In the forest massif of Griva, there are not only the headquarters of the "Purvsaliņi" national partisans, the White Cross in the bunker of the national partisans and the cross to the commander of the resistance movement Andrejas Roskoš, but also the grave of the Soviet partisan brigade commander Artūrs Balož, a monument on the so-called Maiden Hill, where a Soviet partisan died in 1944 the group of young partisans of the brigade, as well as a monument to the Soviet partisans with a five-pointed star and the engraved words "Let's cover ourselves with needles".

It is also possible to view the objects by going for a ride with a two-wheeler on bicycle route no. 785 - "Rhymes of history in the forests of Griva" (route length 34 km, gravel and forest roads). Map for download.

Memorial place for the commander of the national partisan group Andrejas Roskoš (GPS 56.87399, 27.43524)
In the autumn of 1997, the White Cross was discovered in Lielgrivas forest for the commander of the national partisan group Andrejas Roskoš.

Monument to Artūrs Balodis (GPS 56.872926, 27.478121)
Artūrs Balodis was a Soviet partisan, the commander of special tasks of sub-unit A, which was stationed in the Griva forest massif. Fell in the extensive "combing" carried out by the occupiers of Nazi Germany. The comrades carved the letters AB in the birch tree at the place where he died, so that it would not be forgotten. After the war, local researchers found the marked birch and installed a commemorative plaque in its place.

For all those who fell in the forests of Griva (GPS 56.863280, 27.47975)
This commemorative stone in the Griva forest massif has been installed by VAS "Latvijas valsts meži" in honor of the partisans who fought for their homeland. Next to the memorial stone, there is a map-scheme with indications of the partisans' headquarters and places of interest. There is also a rest area. Nearby is the settlement of the national partisans, 1945-1947.

National partisans settlement (GPS 56.863456, 27.481148)
In this place there were settlements of national partisans who fought against the Soviet occupation. The places of individual bunkers have been preserved, by their visual appearance you can judge how big and what shape the dugouts were. National partisans, resisting the Soviet power, operated in the forests of Griva for several years after the end of the Second World War.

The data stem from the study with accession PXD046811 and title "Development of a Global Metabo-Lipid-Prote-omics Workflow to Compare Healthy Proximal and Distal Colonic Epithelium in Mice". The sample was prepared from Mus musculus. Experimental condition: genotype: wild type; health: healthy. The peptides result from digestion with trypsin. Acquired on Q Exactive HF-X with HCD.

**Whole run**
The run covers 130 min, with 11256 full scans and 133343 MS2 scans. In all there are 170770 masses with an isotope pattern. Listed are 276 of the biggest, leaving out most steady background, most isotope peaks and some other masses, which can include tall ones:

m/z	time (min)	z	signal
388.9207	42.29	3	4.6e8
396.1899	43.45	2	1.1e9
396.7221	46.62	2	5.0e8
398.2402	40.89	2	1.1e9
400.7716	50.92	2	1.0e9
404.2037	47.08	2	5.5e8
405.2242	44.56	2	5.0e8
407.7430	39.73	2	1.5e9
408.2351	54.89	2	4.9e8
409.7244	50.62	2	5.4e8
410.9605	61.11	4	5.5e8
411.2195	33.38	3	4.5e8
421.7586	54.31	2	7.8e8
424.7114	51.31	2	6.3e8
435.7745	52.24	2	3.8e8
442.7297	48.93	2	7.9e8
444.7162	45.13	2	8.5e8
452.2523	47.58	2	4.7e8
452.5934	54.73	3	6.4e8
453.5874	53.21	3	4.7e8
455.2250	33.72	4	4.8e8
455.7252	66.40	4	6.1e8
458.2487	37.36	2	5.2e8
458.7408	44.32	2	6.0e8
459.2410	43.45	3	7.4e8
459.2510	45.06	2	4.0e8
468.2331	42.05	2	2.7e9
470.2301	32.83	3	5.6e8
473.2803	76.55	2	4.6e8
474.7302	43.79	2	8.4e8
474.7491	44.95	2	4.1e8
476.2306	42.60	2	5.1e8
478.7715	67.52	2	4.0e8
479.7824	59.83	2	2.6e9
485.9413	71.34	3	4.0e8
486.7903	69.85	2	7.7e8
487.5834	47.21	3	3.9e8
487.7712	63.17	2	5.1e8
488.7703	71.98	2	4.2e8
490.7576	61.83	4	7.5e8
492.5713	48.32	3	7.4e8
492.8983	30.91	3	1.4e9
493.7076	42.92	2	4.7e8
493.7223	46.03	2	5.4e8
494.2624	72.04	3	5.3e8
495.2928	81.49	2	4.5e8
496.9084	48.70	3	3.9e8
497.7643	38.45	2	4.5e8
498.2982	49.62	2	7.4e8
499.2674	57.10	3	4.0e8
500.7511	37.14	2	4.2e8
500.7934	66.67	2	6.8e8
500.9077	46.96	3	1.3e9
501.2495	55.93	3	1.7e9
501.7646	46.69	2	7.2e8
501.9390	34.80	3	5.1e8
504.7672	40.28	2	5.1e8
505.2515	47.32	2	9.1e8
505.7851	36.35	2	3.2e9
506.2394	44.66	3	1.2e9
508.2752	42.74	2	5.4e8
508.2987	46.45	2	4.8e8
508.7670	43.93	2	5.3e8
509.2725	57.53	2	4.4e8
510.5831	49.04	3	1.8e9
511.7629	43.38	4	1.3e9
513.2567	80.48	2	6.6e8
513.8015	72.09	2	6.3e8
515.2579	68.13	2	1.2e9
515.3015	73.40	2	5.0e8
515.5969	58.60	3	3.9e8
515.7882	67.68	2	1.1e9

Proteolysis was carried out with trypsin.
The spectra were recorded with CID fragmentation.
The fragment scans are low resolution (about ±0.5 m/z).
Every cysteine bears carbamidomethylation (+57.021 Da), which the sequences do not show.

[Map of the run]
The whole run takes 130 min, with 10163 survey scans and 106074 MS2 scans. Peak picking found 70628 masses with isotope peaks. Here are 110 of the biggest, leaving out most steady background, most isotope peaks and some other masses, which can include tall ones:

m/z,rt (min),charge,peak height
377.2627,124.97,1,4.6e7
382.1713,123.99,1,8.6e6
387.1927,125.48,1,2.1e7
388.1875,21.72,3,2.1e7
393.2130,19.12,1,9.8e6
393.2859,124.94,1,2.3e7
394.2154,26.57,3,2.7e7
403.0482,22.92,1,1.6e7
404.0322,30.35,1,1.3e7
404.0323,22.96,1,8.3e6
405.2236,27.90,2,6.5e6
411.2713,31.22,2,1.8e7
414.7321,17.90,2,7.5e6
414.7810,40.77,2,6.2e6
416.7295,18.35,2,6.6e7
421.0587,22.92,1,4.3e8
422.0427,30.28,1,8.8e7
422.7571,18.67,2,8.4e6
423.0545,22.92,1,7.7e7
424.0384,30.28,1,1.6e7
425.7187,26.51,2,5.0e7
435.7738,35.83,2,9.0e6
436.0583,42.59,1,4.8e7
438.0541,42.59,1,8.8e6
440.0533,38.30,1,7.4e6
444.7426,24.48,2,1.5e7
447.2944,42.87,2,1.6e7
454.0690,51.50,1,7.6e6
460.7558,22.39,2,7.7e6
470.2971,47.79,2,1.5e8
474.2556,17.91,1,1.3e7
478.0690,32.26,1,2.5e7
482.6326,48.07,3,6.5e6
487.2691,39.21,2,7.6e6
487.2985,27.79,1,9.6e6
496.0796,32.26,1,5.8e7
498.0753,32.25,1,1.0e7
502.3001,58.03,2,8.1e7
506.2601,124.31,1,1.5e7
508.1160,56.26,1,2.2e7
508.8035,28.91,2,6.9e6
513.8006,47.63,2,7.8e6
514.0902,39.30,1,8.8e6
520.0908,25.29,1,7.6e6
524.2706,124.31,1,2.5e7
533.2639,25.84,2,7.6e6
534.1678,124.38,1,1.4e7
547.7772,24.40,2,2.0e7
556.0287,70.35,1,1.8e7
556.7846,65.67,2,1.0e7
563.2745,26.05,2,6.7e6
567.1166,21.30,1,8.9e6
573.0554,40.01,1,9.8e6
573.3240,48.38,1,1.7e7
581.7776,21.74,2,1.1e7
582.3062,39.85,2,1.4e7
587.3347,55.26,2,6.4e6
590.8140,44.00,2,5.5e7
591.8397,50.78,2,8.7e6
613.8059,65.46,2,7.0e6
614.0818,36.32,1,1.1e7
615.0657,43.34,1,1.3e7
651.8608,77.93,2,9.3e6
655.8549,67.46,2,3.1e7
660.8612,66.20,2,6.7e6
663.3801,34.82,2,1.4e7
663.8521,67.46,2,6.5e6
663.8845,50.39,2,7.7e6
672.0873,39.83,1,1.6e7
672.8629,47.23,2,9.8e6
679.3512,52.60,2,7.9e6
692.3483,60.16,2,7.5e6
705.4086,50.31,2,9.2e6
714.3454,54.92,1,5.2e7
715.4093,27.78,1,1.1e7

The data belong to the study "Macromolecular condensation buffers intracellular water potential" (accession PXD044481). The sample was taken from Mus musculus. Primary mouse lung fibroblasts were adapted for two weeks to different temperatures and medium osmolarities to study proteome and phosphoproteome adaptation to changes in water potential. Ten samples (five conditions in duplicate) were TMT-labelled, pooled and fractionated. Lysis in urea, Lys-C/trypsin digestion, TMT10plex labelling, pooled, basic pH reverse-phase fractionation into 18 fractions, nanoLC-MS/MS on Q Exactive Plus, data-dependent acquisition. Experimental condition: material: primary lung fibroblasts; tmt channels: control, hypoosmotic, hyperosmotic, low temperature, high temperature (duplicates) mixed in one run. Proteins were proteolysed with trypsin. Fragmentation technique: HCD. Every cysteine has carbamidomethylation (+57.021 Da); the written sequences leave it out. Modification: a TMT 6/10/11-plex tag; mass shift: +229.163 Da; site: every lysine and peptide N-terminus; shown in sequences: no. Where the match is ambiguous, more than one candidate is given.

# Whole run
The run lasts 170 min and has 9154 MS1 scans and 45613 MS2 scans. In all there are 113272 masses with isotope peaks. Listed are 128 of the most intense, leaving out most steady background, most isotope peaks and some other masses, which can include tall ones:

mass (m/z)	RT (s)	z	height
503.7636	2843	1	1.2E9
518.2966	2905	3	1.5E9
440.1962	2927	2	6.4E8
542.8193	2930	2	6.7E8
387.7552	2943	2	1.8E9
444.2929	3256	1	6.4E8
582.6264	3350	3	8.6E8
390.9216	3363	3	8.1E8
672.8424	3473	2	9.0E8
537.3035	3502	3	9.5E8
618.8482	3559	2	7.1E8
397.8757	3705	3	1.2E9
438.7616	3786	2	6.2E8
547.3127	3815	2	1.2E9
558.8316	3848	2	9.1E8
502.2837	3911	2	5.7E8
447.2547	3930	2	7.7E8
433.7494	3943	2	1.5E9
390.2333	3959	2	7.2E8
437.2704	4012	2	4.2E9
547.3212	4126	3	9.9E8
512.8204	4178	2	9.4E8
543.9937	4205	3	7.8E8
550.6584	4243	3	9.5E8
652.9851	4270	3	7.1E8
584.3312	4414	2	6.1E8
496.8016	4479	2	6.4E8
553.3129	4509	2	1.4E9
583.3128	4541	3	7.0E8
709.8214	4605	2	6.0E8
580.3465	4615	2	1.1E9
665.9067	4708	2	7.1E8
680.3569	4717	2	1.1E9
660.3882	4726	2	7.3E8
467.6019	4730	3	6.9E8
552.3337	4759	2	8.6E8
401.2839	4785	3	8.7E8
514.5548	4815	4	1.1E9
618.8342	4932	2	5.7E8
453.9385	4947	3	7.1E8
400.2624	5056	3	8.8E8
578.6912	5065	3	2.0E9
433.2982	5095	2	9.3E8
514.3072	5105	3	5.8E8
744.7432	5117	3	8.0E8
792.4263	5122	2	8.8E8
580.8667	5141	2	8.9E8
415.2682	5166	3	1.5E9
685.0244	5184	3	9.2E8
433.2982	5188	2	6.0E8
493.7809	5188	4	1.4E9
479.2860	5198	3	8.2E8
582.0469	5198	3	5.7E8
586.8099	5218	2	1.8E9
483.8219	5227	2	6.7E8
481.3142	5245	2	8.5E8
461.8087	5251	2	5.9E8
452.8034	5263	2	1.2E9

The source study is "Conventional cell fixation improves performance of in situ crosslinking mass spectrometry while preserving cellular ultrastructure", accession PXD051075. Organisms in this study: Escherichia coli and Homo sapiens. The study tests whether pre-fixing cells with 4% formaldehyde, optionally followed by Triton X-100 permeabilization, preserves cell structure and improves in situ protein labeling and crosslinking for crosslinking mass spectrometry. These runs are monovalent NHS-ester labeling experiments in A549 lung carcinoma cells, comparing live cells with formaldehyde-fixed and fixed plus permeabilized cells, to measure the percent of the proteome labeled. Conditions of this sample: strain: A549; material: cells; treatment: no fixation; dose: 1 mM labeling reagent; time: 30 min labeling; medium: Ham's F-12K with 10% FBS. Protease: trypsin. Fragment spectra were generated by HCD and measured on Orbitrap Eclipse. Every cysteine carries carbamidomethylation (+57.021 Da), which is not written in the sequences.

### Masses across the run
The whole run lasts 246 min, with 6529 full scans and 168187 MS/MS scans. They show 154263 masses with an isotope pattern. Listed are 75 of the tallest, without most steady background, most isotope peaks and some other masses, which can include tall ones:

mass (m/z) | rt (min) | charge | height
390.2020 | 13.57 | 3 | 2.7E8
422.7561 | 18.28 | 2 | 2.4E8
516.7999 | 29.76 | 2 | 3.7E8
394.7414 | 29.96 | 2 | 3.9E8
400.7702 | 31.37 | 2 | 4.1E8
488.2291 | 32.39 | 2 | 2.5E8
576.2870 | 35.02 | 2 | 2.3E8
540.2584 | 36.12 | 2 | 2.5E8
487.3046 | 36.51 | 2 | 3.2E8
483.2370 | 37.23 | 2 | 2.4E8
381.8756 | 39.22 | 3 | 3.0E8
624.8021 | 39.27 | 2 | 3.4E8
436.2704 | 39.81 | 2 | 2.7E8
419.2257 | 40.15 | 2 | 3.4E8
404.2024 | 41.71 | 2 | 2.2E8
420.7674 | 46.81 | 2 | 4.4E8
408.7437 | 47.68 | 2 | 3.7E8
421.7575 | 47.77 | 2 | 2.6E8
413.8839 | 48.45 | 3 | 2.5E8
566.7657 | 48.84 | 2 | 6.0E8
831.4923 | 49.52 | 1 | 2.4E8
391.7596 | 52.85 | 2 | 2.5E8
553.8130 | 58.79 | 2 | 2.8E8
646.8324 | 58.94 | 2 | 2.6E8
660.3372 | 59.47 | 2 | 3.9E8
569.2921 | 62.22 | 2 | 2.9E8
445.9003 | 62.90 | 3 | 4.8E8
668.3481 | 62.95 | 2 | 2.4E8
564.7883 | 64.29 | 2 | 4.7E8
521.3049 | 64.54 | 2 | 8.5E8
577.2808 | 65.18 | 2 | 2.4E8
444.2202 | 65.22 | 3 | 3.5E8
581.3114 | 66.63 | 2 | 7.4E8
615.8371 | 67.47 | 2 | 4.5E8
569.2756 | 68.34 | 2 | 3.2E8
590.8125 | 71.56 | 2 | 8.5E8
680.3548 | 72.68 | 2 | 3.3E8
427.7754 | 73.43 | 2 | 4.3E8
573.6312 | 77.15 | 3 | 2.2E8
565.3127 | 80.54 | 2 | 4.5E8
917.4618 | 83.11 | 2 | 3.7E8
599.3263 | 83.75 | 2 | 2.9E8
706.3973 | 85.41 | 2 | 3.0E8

Griva forest memorial ensemble, dugout (GPS 56.860665, 27.490439)
It was built in memory of the Soviet partisans who lived in the forests of Griva. Guerrillas blew up the local railway network and trains to disrupt the supply of ammunition, food, etc. to the Nazi German army. Memorial stones have been placed in places where trenches were dug during the war. In the restored dugout you can feel the atmosphere of wartime.

Girls' hill (GPS 56.858187, 27.521526)
In June 1944, the occupiers of Nazi Germany carried out an extensive "combing" of the Griva forests with the intention of destroying the partisans. The soldiers on the hill of Numerne besieged the economic company, which consisted mostly of young girls, and all of them were shot. Since these tragic events, Numerne hill was renamed Meitenu hill by local residents. A memorial stone has been erected at this location.

Memorial site of national partisans in Sērmūkši

Sērmūkši is home to one of more than a hundred memorials to partisan battles in Latvia. There are more than six hundred partisan battle sites in Latvia. A Latvian national partisan dugout has been built based on historical evidence, and visitors can spend the night in near-authentic conditions with plank beds, lighting provided by kerosene lamps and a heating device similar to the ones used by partisans. Visits must be booked in advance. The fateful moment for the Sērmūkši National Partisan Group came on 29 November 1946 with the deaths of four fighters from the group: Jānis Zīrāks, Reinholds Pētersons, Jānis Pīlands and Anna Zariņa. Alfrēds Suipe survived, endured deportation, returned to Latvia and saw the restoration of a free state. He initiated the idea to establish a memorial site for his fallen companions in Sērmūkši.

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Soviet Army's unrealised plans on the Kurzeme coast in Melnsil and Gipka

At the end of World War II, the 6th Battery of the German Naval 532nd Artillery Division was stationed in Melnsil, but the Red Army had its own plans for the area, which were never realised until the surrender of the German army in May 1945.